Wingnut decided the kids needed a punching bag set up in the garage.  No wonder they love to be left with him, he's such a great dad! Print Friendly and PDF

Sunday, October 26, 2008

One United Voice for Life


I complained earlier this week about how bad the customer service is around here and how I am looking forward to leaving the DC area when Wingnut retires.  Besides the beautiful friendships we have made, there is one other thing I will absolutely miss if we move from here, our parish.  We belong to one of those knitch parishes where orthodoxy abounds.  The Mass is celebrated with extreme humility and reverence, by incredibly devout priests.  There are never any shenanigans or liturgical buffoonery and it doesn't matter which Mass we go to, each is equally reverent. It is one of the very few parishes that does not allow girls to serve on the altar. We don't need them, our group of altar boys consists of over 100 boys from 4th-12th grade incorporated into a simple hierarchy of seniority and they perform their duties at the altar with extraordinary care and competence.   As a result our parish boasts numerous vocations, including 8 permanent deacons, 3 priests, 3 current seminarians, and 2 religious sisters.

Today, I was once again reminded of why I love this fantastic parish and I why I so deeply respect our pastor. The following article for the bulletin was written by our amazing pastor, Monsignor Charles Parry.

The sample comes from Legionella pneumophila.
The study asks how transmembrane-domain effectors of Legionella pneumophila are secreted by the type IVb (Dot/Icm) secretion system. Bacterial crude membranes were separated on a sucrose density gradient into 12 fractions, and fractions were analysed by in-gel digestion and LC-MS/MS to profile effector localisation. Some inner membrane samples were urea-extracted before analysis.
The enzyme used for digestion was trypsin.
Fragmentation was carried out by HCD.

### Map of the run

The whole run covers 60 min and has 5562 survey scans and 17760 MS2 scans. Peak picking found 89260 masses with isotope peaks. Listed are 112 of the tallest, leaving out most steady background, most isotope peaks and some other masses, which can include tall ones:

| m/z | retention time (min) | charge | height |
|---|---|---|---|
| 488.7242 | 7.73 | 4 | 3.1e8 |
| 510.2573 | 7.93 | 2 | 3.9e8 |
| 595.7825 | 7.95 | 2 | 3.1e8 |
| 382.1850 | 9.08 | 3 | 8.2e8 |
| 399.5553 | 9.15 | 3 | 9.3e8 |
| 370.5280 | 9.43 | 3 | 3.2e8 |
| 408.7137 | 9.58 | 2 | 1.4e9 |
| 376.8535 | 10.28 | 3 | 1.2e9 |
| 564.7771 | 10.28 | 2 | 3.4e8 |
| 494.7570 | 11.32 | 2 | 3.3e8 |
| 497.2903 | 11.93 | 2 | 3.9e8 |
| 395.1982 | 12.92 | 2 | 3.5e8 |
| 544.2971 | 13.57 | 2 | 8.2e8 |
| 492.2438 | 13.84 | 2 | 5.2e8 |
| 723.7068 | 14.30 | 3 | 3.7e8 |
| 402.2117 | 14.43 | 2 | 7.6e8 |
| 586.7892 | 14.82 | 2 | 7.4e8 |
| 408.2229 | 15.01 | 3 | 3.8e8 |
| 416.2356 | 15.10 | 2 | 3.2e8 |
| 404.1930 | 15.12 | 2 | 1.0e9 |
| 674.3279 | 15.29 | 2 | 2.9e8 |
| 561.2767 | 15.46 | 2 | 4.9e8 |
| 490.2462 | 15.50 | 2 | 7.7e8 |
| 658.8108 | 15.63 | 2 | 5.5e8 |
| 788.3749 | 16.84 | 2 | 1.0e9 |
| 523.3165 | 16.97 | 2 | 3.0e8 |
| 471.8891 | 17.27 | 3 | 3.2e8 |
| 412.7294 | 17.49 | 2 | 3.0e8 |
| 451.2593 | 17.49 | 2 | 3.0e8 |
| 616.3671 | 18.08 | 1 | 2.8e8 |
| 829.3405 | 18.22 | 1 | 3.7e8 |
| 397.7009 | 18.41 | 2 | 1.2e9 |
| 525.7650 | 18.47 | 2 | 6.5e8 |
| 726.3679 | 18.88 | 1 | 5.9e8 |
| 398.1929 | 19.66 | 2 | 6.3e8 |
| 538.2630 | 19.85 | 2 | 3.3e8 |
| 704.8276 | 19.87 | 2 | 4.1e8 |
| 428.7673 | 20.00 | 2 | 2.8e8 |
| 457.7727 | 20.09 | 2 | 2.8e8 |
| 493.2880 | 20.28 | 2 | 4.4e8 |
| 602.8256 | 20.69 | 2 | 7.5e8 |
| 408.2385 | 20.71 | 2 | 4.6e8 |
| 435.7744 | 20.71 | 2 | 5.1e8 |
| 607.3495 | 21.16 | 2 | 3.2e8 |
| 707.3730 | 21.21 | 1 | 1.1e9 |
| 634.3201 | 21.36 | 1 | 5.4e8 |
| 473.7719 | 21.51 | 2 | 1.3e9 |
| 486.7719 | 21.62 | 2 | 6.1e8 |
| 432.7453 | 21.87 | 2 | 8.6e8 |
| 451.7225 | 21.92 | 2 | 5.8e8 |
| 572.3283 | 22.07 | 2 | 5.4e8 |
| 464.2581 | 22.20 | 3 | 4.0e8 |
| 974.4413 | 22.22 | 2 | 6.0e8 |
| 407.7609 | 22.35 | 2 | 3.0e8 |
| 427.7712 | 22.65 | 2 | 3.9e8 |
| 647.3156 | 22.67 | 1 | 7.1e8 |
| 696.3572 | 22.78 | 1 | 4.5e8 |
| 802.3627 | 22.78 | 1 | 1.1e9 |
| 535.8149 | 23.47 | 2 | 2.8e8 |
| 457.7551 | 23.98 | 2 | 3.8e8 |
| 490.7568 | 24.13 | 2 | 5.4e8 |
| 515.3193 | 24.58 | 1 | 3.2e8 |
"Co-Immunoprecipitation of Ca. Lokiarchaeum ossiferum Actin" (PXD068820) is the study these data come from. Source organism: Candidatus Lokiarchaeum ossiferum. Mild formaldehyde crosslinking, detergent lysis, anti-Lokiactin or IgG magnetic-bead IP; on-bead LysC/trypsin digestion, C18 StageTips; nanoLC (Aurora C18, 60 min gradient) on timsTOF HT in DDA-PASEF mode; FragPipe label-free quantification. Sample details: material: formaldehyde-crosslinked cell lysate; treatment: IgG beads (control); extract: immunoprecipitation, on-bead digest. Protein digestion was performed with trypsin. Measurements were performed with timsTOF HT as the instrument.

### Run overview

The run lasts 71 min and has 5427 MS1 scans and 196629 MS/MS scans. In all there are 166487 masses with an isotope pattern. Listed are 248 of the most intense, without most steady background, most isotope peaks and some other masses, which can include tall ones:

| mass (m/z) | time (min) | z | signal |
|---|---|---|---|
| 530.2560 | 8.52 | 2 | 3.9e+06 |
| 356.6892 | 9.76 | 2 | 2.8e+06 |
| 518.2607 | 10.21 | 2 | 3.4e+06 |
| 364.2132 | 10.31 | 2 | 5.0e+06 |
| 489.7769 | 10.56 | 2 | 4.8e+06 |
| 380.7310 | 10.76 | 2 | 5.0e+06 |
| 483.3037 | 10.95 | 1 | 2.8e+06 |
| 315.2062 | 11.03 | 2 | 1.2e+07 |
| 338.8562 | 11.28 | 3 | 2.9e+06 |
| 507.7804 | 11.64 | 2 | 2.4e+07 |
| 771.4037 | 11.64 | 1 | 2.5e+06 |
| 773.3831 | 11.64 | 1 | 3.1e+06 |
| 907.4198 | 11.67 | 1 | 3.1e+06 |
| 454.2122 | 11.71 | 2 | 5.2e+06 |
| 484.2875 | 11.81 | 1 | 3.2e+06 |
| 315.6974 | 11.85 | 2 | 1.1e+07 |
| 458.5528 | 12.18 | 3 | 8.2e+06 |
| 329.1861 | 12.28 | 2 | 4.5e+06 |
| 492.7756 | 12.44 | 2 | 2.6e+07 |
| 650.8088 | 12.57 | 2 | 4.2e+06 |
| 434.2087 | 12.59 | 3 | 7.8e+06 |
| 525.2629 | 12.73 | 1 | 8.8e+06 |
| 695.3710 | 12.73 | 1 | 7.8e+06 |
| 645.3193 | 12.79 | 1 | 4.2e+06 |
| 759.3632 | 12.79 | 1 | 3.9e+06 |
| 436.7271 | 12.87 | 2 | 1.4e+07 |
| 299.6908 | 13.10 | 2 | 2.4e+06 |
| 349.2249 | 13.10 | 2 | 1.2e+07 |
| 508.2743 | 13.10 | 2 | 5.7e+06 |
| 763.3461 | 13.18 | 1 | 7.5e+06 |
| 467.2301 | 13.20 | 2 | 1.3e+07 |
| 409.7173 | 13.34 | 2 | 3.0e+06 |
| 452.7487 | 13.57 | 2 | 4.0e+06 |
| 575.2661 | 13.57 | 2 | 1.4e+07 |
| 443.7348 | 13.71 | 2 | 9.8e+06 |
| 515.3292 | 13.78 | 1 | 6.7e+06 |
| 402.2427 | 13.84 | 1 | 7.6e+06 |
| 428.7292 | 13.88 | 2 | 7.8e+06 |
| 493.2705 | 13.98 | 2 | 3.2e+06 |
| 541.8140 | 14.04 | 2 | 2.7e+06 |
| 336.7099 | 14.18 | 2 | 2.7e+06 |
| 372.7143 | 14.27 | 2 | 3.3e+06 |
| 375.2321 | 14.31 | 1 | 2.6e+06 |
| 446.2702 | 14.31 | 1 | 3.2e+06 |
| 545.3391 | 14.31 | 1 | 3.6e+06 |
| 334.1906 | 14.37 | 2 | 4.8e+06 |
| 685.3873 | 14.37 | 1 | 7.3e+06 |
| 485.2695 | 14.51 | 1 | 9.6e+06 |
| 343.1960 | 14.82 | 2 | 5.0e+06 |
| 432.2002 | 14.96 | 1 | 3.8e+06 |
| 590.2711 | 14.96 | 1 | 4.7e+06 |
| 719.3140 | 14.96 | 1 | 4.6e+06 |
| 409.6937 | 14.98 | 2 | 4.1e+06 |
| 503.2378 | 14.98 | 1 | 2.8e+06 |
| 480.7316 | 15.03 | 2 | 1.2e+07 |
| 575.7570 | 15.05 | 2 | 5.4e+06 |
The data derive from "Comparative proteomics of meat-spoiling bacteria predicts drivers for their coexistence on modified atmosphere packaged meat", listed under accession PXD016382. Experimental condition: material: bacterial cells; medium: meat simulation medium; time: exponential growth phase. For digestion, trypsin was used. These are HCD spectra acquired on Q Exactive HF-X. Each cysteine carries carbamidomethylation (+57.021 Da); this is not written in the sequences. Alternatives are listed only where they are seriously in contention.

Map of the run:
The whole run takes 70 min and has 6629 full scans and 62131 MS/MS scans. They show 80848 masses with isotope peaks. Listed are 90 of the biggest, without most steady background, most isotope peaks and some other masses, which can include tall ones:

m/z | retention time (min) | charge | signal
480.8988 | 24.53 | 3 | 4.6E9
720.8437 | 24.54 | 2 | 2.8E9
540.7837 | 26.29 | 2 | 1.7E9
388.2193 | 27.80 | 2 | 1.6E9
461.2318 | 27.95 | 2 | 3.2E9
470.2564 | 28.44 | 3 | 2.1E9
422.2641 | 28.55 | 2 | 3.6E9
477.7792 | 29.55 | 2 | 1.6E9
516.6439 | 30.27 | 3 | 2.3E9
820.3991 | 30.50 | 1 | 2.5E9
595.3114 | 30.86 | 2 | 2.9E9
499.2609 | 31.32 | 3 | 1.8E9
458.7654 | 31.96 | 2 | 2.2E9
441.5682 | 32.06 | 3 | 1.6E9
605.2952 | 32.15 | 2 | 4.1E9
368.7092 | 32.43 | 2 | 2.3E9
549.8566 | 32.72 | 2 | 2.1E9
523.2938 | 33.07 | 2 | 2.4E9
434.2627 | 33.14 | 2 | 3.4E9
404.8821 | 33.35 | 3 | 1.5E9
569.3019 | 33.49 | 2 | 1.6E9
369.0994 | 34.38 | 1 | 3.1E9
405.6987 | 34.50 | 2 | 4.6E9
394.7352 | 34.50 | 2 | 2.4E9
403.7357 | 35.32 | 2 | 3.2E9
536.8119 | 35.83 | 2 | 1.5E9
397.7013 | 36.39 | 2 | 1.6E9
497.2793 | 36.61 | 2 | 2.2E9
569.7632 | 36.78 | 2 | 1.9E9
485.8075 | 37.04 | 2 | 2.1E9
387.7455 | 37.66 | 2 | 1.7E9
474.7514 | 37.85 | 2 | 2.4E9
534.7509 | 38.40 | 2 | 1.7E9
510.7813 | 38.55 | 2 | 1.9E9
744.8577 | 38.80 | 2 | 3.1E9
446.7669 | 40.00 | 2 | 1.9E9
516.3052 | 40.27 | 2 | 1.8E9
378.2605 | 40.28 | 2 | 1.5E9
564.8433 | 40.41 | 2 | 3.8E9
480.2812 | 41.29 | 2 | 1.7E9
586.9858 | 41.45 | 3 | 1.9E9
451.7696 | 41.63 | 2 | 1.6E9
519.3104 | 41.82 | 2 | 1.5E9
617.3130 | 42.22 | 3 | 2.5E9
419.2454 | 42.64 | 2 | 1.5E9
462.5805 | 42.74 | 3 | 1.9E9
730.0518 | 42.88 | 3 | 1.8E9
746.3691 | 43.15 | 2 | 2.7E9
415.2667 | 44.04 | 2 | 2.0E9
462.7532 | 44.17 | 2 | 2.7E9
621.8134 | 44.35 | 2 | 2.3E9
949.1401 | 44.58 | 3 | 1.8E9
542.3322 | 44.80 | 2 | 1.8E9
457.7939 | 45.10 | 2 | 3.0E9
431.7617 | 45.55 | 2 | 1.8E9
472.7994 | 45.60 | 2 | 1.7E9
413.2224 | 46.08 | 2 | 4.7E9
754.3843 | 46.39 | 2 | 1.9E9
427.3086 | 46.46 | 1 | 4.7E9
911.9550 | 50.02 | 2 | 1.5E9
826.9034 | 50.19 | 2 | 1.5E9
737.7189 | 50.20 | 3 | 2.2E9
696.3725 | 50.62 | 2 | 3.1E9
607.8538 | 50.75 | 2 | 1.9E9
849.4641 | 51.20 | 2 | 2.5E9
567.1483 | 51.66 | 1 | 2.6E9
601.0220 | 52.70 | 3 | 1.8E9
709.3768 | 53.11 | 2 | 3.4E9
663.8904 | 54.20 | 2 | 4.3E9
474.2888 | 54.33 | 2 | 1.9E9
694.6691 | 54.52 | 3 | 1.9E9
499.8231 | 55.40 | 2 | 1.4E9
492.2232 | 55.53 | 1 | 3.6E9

It seems to me that every four years our nation goes through an internal upheaval by the trauma and actual fear over the election of a new president to provide leadership for our citizens.  By what is said and promised it amazes me and at the same time distresses me to realize the lengths that some people will go to 'get a vote'.  There are so many issues that affect us all--national security, the economy, gas and food prices, the cost of health care, and job security, just to name a few.  On these issues everyone has an opinion, and there are proposals to address these things on both sides of the aisle.

I find a tremendous disturbance within my soul, and yet it is not over these everyday issues, important as I know that they are to us--issues that cannot be ignored, issues that need to be addressed for the safety and well being of our citizens.  The conflict that rages within my inner being has everything to do with a basic imperative--the value, the concern, the care, the protection , the support, and the dignity of the human person from the moment of conception to natural death.  If I am not in touch with the beauty and wonder of the human person in and of him or herself, and my desire is anything other than doing what I can to promote the well being of my neighbor--from conception to natural death--then all of my efforts turn to selfish gain and the promotion of my own comfort.  Isn't this true for us all?  The value that a person places on human life directs literally everything else he or she does.  The value we place upon human life is at the heart and soul of our nation.  To strip this value from our national identity is to rip out our heart and soul--without the heart and soul, there is no life.